"The police power is an attribute of sovereignty and exists without any reservation in the Constitution, being founded on the duty of the state to protect its citizens and provide for the safety and good order of society. It corresponds to the right of self-preservation in the individual, and is an essential element in all orderly governments, because necessary to the proper maintenance of the government and the general welfare of the community. On it depends the security of social order, the life and health of the citizen, the comfort of an existence in a thickly populated community, the enjoyment of private and social life, and the beneficial use of property. And it has been said to be the very foundation on which our social system rests. It has for its object the improvement of social and economic conditions affecting the community at large and collectively with a view of bringing about 'the greatest good of the greatest number.'"

¶9 And in section 416:

"It has been found impossible to frame, and is indeed deemed inadvisable to attempt to frame, any definition of the police power which shall absolutely indicate its limits by including everything to which it may extend and excluding everything to which it cannot extend, the courts considering it better to decide as each case arises whether the police power extends thereto, the power being coextensive with the necessities of the case and the safeguards of the public interest. Notwithstanding the impossibility of exact definition of the scope of the police power, numerous effort have been made to define its scope in a general way. It has been said that the scope of the police power is the broadest in scope of any field of governmental activity. It extends to all matters which concern the regulation and control of the internal affairs of the state, and almost the whole of the great body of municipal law which establishes and enforces the duties of citizens to each other is embraced within and known as the police power. It has been said that the police power is not a fixed quantity and that it changes from time to time to meet changed conditions of society. It is more accurate to say, however, that the power itself remains the same, and that its apparent extension is only the application of the principle on which it is based to new conditions as they arise."

¶10 In Chicago, Rock Island & Pacific Ry. Co. v. State, 23 Okla. 94, 99 P. 901, Justice Kane used this language:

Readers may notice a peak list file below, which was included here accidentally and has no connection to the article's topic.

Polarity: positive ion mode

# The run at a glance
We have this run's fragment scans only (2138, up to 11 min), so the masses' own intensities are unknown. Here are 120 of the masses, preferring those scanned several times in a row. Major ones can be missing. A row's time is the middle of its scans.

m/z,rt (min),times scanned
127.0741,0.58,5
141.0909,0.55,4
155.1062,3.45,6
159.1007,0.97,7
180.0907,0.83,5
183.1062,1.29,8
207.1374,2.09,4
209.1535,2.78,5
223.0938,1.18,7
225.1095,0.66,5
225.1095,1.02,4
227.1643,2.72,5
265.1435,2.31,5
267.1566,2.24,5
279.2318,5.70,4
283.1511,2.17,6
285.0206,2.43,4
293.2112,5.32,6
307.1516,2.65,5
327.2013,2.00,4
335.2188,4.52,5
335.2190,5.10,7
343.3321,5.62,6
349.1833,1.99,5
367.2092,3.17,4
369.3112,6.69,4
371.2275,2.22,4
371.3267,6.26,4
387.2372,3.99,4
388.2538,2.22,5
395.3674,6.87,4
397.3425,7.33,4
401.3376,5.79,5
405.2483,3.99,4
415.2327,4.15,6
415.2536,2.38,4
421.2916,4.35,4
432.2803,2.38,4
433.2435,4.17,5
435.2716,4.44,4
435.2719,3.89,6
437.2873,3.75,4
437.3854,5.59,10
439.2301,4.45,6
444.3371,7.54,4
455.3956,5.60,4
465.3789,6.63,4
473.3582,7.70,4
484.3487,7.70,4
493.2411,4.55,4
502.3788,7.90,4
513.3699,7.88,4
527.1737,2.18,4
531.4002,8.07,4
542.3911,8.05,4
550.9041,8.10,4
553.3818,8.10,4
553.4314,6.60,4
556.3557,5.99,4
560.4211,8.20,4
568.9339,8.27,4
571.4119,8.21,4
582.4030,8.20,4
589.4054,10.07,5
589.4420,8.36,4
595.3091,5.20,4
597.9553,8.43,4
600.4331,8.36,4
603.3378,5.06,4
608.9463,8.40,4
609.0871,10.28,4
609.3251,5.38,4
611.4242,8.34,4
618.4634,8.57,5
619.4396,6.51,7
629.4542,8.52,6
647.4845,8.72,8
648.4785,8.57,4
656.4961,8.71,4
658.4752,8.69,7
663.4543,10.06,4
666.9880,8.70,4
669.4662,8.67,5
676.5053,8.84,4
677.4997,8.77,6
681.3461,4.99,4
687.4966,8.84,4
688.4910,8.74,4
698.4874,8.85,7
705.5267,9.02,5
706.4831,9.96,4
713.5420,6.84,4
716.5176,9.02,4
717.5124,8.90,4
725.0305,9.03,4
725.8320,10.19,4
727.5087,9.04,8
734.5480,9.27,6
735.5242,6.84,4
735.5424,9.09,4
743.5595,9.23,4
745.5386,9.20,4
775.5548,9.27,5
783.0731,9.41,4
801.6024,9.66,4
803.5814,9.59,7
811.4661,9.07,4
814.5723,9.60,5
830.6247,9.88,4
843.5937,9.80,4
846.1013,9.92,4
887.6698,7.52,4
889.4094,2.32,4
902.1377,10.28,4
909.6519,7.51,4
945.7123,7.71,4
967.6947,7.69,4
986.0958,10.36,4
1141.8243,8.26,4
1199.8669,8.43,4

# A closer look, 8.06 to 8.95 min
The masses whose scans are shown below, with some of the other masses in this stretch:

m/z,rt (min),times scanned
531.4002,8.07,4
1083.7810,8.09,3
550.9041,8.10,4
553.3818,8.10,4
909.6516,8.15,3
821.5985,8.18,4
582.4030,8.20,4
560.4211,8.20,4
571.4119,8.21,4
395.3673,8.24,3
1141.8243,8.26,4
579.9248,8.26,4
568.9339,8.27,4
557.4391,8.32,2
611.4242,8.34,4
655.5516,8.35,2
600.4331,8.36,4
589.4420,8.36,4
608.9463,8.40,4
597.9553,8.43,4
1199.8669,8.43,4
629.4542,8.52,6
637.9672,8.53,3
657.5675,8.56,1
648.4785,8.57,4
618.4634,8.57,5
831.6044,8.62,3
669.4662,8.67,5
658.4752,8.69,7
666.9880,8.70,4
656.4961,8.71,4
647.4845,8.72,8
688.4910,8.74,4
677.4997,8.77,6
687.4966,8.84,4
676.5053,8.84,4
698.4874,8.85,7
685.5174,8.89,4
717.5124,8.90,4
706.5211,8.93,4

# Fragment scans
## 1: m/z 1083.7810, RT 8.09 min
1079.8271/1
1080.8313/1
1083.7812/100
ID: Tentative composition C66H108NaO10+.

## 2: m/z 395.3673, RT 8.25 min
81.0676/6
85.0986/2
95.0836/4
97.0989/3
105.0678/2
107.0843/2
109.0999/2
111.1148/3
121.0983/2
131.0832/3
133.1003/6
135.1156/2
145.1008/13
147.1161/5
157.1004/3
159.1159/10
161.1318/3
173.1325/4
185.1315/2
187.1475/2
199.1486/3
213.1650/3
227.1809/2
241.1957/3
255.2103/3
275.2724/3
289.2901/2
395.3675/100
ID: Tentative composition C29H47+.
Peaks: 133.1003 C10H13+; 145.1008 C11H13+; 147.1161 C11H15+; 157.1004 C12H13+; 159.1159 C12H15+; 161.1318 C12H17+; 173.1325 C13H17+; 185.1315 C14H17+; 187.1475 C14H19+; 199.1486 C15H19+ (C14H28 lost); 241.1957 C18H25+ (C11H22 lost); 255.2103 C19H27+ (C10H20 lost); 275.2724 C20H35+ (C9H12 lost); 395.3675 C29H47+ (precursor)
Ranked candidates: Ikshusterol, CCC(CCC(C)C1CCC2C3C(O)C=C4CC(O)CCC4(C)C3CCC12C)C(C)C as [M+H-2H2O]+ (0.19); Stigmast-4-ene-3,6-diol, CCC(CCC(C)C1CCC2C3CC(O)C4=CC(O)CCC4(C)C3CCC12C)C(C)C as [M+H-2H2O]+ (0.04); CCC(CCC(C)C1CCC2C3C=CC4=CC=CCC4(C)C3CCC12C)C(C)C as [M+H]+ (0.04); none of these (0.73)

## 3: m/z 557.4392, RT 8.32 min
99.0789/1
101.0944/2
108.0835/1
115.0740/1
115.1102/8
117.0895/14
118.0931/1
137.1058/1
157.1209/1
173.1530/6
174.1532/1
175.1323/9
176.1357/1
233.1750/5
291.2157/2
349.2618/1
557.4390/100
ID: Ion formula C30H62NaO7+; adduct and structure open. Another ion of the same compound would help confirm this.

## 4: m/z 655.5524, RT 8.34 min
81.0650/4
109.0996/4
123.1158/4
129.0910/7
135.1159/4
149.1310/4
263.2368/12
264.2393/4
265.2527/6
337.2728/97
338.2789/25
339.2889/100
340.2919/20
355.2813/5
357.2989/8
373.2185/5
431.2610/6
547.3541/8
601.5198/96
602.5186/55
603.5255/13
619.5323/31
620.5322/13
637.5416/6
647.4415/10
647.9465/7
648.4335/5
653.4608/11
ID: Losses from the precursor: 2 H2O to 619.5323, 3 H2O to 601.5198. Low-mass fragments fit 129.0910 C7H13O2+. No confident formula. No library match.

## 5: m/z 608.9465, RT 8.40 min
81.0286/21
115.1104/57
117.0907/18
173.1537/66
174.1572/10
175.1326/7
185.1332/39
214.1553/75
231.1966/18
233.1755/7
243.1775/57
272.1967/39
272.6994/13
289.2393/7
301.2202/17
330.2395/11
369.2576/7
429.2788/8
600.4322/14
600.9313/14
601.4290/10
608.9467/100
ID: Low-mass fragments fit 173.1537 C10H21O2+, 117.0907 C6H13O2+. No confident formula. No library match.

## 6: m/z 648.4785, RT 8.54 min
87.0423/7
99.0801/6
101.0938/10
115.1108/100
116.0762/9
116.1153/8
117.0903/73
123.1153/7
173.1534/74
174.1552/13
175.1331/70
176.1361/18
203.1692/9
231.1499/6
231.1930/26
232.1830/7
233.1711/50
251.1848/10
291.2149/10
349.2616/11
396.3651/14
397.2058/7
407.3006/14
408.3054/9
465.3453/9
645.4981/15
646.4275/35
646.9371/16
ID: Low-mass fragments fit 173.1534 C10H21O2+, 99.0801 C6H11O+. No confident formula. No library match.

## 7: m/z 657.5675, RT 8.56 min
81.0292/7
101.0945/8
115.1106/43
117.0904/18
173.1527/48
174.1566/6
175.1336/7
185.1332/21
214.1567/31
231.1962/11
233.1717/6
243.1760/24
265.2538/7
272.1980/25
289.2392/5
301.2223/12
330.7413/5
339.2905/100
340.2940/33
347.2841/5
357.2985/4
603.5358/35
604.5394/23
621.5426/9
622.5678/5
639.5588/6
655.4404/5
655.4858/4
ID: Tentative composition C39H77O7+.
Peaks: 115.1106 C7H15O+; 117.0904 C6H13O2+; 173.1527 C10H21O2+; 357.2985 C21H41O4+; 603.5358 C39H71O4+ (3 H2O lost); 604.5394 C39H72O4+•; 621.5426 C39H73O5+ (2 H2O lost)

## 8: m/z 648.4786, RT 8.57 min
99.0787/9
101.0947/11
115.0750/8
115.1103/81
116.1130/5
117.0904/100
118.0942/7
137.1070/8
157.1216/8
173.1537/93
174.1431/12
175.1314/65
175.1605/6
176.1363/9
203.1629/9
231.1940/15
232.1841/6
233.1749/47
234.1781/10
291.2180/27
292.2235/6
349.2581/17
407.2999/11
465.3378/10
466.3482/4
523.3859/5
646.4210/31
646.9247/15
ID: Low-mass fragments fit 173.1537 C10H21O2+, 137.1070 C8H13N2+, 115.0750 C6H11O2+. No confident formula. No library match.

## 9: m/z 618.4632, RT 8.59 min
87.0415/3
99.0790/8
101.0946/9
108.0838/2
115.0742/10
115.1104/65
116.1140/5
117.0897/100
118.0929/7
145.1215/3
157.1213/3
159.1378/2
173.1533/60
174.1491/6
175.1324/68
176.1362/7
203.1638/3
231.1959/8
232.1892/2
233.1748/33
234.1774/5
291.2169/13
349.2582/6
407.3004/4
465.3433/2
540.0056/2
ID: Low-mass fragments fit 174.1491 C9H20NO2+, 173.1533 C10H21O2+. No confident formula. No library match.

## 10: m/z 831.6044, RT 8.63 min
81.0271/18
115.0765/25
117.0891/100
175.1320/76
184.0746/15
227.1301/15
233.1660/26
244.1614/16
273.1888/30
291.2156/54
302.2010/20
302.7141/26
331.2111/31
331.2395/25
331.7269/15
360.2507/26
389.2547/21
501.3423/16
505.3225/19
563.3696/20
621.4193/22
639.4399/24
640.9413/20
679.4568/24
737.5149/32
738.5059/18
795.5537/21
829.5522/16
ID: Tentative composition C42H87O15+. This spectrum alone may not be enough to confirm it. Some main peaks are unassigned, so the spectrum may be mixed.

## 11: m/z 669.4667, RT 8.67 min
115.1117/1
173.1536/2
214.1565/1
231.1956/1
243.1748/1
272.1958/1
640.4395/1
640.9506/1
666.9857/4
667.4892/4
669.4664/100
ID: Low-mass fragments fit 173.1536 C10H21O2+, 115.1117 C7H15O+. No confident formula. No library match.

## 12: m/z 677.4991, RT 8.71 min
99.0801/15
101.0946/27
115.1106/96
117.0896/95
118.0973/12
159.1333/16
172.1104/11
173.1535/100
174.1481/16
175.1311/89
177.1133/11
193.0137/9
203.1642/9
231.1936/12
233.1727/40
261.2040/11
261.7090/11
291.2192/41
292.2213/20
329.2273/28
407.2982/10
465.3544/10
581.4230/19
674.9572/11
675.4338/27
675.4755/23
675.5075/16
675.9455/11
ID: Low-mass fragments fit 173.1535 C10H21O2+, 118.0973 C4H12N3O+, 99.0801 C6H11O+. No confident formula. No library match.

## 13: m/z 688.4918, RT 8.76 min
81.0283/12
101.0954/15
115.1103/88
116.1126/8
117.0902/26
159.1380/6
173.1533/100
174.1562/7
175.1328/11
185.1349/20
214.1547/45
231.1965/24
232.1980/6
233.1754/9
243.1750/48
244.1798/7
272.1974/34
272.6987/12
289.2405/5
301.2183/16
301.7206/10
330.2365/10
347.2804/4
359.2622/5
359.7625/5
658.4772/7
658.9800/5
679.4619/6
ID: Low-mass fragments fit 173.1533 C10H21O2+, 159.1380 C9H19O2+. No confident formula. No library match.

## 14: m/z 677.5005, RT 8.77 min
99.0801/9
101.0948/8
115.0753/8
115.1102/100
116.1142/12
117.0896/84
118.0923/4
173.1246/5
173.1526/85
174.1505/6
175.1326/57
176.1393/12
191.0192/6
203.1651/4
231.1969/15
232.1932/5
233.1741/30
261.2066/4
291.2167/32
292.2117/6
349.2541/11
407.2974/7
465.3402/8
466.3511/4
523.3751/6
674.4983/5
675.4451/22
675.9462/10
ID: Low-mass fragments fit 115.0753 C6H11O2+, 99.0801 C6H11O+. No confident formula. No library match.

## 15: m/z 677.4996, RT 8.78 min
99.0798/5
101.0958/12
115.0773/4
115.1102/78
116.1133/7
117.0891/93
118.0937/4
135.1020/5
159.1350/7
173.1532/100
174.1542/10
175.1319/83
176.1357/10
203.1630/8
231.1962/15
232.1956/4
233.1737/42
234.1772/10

"The police power of a state is exclusively for the protection of the public welfare, and, cannot be fairly invoked except to promote the public convenience, the general prosperity, the public health, the public morals, or the public safety."

¶11 In the recently decided case. In re Application of A. L. Tindall for Writ of Habeas Corpus, 102 Okla. 192, 229 P. 125, Justice Harrison said:

"The police power is an attribute of sovereignty, inherent in every sovereign state, and not derived from any written Constitution, nor vested by grant of any superior power.

"The term 'police power,' comprehends the power to make and enforce all wholesome and reasonable laws and regulations necessary to the maintenance upbuilding and advancement of the public weal, and protection of the public interests.

"It is plastic in its nature and will expand to meet the actual requirements of an advancing civilization and adjust itself to the necessities of moral, sanitary, economic, and political conditions.

"No principle in our system of government will limit the right of government to respond to public needs and protect the public welfare."

¶12 In Allgeyer v. Louisiana, 165 U.S. 578, 41 L. Ed. 832, 17 S. Ct. 427, the following language of Justice Bradley in Butchers' Union S. H. & L. S. L. Co. v. Crescent City L. S. L. & S. H. Co., 111 U.S. 746, 28 L. Ed. 585, 4 S. Ct. 652, was quoted with approval:

"The right to follow any of the common occupations of life is an inalienable right. It was formulated as such under the phrase, 'pursuit of happiness,' in the Declaration of Independence, which commenced with the fundamental proposition that 'All men are created equal; that they are endowed by their Creator with certain inalienable rights; that among these are life, liberty, and the pursuit of happiness.'"

¶13 To this has been added, by the Bill of Rights of this state, "and the enjoyment of the gains of their own industry." When these words from the Declaration of Independence were quoted in the Bill of Rights with the added words, "and the enjoyment of the gains of their own industry," it was for the purpose of stressing the inherent right of the individual as against unnecessary encroachment upon those rights by the state. It is necessary, in order to reach a satisfactory conclusion, to consider, first, the nature of the services rendered by a professional or expert accountant, and, second, the effect of the restrictions, here questioned, upon the right to follow that profession upon (a) the certified accountant, (b) the uncertified accountant, (c) those whose businesses require the employment of accountants, and (d) the relation of such service to and its effect upon the general welfare.

¶14 Counsel agree that Robert H. Montgomery is an authority upon the subject of accountancy. That author points out the duties and purposes of an auditor in this language:

"In what might be called the formative days of auditing students were taught that the chief objects of an audit were: 1. The detection or prevention of fraud. 2. The detection or prevention of errors but in recent years there has been a decided change in the demand and in the service. That is to say, the financiers and business men who originally retained professional auditors to look for fraud or errors have enlarged their demands and now require a vastly broader and more important class of work, which those auditors who have advanced in skill and knowledge have been able to understand and perform. We must therefore relegate the former 'chief objects' to a subordinate position without in any way depreciating their importance.